Using different un-targeted GC-MS trapping techniques reveals the comprehensiveness of volatile compounds in flavouring ingredients
Metabolomics has become a valuable data-driven, holistic approach that is able to generate novel hypotheses, identify novel biomarkers and elucidate underlying modes of action. Whereas metabolomics has been applied to diverse plant materials, applications in processed foods is still in its infancy, especially in relation to flavour aspects. Nevertheless, recent studies have shown that metabolomics has great potential to identify sensory-relevant compounds (1-3). From this, it became evident that existing technologies have huge potential but need further development to obtain robust analytical data for complex food products.
We optimize methods for the untargeted analysis of volatiles from process flavours. The challenge lies in developing optimal techniques that give the most comprehensive picture together with an efficient and robust detection of volatiles. Several trapping techniques including solid-phase microextraction (SPME), stir-bar sorptive extraction (SBSE), and dynamic headspace (DHS) are compared for their trapping efficiency and robustness for the analysis of the volatiles present in different types of process flavours using GCMS. Our results show that the techniques differ in their efficiency in trapping different classes of volatile compounds suggesting a need to tailor the volatile extraction technique depending on the specific composition of the process flavour. Methodologies are being developed which: deliver robust data on sensory-relevant compounds; allow for identifying unknown (Maillard-related) compounds that contribute to the prediction of sensory attributes and; give us deeper insights into the most relevant chemical reactions.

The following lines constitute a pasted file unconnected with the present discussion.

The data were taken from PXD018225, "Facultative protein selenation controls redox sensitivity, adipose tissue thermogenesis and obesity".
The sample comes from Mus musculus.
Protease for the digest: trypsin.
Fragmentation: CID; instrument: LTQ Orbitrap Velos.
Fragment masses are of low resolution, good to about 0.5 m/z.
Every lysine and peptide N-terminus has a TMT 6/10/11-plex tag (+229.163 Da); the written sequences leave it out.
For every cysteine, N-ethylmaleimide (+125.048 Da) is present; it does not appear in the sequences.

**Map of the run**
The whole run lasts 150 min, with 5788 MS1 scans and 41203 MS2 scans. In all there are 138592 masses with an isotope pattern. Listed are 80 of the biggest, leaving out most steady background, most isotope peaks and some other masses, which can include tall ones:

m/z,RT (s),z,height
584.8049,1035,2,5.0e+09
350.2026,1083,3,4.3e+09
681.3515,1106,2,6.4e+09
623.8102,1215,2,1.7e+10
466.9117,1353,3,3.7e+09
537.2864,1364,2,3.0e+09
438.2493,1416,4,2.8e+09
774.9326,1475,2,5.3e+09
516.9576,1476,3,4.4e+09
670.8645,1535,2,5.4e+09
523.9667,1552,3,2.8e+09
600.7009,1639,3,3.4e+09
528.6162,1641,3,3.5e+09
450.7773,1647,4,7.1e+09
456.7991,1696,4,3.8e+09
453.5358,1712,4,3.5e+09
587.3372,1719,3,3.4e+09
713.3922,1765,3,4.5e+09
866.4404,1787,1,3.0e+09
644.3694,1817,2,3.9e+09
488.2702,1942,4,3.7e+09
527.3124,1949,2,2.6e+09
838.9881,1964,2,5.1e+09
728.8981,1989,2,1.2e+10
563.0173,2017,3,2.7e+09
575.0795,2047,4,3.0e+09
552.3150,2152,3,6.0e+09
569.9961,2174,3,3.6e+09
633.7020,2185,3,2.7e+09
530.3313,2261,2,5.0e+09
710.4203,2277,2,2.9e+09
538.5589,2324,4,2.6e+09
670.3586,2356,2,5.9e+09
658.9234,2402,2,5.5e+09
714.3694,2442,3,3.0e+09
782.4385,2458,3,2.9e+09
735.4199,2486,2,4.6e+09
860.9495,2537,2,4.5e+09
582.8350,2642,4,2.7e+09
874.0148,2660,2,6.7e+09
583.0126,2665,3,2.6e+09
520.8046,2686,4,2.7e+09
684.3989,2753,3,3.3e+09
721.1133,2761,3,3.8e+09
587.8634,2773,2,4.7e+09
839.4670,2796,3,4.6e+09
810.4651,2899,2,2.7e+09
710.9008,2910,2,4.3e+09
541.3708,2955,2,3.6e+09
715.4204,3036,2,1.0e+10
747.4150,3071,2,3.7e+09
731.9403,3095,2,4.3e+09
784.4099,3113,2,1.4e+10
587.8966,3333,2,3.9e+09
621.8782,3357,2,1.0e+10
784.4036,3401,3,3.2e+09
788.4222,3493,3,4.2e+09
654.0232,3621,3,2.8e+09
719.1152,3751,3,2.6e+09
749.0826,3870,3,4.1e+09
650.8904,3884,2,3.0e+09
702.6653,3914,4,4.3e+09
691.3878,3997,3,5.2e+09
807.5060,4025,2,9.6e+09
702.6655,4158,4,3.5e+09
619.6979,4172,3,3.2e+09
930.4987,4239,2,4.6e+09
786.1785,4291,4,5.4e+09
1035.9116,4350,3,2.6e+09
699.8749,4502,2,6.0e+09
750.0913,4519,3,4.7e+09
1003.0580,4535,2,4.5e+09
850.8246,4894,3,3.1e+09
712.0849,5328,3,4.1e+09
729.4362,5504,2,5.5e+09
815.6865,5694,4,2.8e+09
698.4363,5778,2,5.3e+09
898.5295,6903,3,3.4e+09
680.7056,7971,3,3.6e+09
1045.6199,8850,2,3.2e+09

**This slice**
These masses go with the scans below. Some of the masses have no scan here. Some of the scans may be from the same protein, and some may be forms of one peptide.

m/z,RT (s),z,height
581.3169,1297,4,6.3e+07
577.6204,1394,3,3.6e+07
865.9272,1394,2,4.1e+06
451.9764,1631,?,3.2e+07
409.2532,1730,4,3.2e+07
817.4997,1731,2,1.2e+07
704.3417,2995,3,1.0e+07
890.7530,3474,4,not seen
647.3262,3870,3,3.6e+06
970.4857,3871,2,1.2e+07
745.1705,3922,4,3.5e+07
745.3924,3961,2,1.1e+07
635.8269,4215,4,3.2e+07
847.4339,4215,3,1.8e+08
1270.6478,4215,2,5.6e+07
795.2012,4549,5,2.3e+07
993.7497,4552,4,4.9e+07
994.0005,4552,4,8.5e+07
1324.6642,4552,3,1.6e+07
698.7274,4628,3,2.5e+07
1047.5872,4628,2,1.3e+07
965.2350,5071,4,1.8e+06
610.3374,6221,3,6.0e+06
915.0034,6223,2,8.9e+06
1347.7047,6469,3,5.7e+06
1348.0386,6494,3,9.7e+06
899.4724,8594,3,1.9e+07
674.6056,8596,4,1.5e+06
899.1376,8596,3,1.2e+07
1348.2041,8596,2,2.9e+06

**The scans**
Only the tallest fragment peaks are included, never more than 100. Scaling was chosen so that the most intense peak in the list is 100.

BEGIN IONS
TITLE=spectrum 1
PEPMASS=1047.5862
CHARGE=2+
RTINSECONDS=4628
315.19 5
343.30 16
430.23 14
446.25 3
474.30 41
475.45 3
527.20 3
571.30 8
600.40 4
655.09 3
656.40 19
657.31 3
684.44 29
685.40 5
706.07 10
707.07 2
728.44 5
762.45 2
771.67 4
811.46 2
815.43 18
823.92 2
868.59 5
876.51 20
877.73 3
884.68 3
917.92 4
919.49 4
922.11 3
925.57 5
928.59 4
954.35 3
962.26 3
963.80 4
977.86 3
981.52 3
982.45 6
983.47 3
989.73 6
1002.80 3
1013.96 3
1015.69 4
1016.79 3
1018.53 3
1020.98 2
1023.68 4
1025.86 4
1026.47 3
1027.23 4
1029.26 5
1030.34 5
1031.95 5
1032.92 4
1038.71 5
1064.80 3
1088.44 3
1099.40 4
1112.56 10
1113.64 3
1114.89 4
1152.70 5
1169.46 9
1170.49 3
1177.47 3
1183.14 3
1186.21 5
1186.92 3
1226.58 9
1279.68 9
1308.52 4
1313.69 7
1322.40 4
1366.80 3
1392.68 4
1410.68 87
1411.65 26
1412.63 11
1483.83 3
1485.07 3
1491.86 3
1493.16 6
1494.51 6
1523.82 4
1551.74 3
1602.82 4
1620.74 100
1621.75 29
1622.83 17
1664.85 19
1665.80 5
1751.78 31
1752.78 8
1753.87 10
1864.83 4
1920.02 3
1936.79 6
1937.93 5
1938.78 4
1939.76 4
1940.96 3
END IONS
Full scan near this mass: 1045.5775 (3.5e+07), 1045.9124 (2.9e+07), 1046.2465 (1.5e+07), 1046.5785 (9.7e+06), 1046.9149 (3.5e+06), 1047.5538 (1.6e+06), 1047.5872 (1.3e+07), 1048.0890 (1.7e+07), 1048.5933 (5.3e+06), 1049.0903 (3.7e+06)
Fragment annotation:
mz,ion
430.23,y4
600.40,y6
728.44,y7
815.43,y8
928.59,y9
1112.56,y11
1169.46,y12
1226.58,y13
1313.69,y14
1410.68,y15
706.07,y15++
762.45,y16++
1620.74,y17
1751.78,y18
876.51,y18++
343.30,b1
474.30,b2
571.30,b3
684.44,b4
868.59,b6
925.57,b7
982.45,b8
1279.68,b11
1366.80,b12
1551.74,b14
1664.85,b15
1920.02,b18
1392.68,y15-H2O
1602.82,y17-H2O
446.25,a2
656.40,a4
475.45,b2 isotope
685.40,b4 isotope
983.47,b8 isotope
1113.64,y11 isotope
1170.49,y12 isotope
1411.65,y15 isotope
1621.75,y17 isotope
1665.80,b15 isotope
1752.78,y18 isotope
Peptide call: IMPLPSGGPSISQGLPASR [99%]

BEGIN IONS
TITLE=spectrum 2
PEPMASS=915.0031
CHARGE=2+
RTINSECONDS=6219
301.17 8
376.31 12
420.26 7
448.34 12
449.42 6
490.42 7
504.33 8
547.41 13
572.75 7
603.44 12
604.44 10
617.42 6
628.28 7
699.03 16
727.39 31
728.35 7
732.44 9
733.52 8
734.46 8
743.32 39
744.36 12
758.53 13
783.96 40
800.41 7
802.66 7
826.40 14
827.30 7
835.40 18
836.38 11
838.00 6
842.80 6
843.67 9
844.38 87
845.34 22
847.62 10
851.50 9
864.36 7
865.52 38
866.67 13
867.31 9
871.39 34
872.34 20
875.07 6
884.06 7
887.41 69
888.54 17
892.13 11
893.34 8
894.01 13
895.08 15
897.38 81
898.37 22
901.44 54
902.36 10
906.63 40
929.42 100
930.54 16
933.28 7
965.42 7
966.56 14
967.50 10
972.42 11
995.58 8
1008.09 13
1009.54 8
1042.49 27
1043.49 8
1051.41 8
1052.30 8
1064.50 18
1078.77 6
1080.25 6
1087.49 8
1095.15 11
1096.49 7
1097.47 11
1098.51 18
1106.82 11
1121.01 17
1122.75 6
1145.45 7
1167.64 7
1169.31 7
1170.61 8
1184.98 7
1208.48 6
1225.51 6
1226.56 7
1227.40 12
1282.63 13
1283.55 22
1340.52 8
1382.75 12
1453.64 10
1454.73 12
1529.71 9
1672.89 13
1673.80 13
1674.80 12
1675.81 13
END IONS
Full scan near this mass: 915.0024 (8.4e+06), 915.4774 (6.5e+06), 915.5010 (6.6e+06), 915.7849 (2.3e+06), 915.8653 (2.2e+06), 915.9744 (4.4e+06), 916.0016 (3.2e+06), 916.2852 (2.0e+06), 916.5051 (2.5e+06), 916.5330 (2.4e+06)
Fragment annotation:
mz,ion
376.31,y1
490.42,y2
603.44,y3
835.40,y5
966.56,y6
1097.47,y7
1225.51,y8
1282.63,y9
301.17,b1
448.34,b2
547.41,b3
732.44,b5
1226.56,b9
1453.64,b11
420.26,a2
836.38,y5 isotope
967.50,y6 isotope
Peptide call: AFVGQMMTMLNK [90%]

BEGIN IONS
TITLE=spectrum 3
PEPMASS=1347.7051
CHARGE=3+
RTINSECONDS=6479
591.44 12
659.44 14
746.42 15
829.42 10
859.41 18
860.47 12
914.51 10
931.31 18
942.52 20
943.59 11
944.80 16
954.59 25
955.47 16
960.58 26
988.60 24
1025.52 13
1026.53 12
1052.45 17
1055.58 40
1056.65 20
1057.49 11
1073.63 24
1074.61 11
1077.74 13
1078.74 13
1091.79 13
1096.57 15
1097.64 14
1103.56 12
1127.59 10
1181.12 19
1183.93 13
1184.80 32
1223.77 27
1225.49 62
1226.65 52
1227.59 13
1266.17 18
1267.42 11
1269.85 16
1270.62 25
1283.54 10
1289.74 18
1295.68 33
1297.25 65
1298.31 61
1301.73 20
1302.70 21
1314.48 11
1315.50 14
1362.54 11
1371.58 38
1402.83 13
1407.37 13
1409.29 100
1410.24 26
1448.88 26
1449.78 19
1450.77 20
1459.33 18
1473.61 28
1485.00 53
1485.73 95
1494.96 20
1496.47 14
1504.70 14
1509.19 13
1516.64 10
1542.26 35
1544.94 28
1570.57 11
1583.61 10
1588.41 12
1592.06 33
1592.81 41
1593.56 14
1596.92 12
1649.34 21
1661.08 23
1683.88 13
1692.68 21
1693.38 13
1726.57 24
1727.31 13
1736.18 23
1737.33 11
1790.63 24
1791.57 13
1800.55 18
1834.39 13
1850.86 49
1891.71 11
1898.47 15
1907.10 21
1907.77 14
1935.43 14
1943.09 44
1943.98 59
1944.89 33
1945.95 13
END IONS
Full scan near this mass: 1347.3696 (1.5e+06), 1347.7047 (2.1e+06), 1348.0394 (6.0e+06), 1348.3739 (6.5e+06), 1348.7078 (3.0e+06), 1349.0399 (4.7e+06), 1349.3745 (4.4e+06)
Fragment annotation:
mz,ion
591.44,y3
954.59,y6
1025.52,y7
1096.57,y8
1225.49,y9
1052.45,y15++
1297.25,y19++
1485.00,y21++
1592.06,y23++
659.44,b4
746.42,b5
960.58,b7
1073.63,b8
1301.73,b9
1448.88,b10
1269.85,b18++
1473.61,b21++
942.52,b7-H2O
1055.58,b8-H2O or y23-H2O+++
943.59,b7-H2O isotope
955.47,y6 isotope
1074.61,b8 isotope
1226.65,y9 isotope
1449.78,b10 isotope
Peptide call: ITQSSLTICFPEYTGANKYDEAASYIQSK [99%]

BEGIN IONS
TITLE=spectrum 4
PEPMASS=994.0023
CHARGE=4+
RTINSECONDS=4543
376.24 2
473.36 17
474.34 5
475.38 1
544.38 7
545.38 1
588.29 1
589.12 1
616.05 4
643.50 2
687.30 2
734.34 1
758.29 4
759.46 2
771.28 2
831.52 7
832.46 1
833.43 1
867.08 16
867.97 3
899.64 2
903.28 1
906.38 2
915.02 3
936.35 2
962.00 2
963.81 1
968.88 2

M. Dresel; A. Dunkel; T. Hofmann J Agric Food Chem. 2015, 63(13), 3402-18.
 J. Liu; H. Song; Y. Liu; P. Li; J. Yao; J. Xiong J Sci Food Agric. 2015, 95, 3183-3194.
 T. Hofmann; P. Schieberle In: Flavour Science - Proceedings of the XIV Weurman Flavour Research Symposium (Taylor AJ, Mottram DS). 2014, Context Products; ISBN 9781899043705:3-12.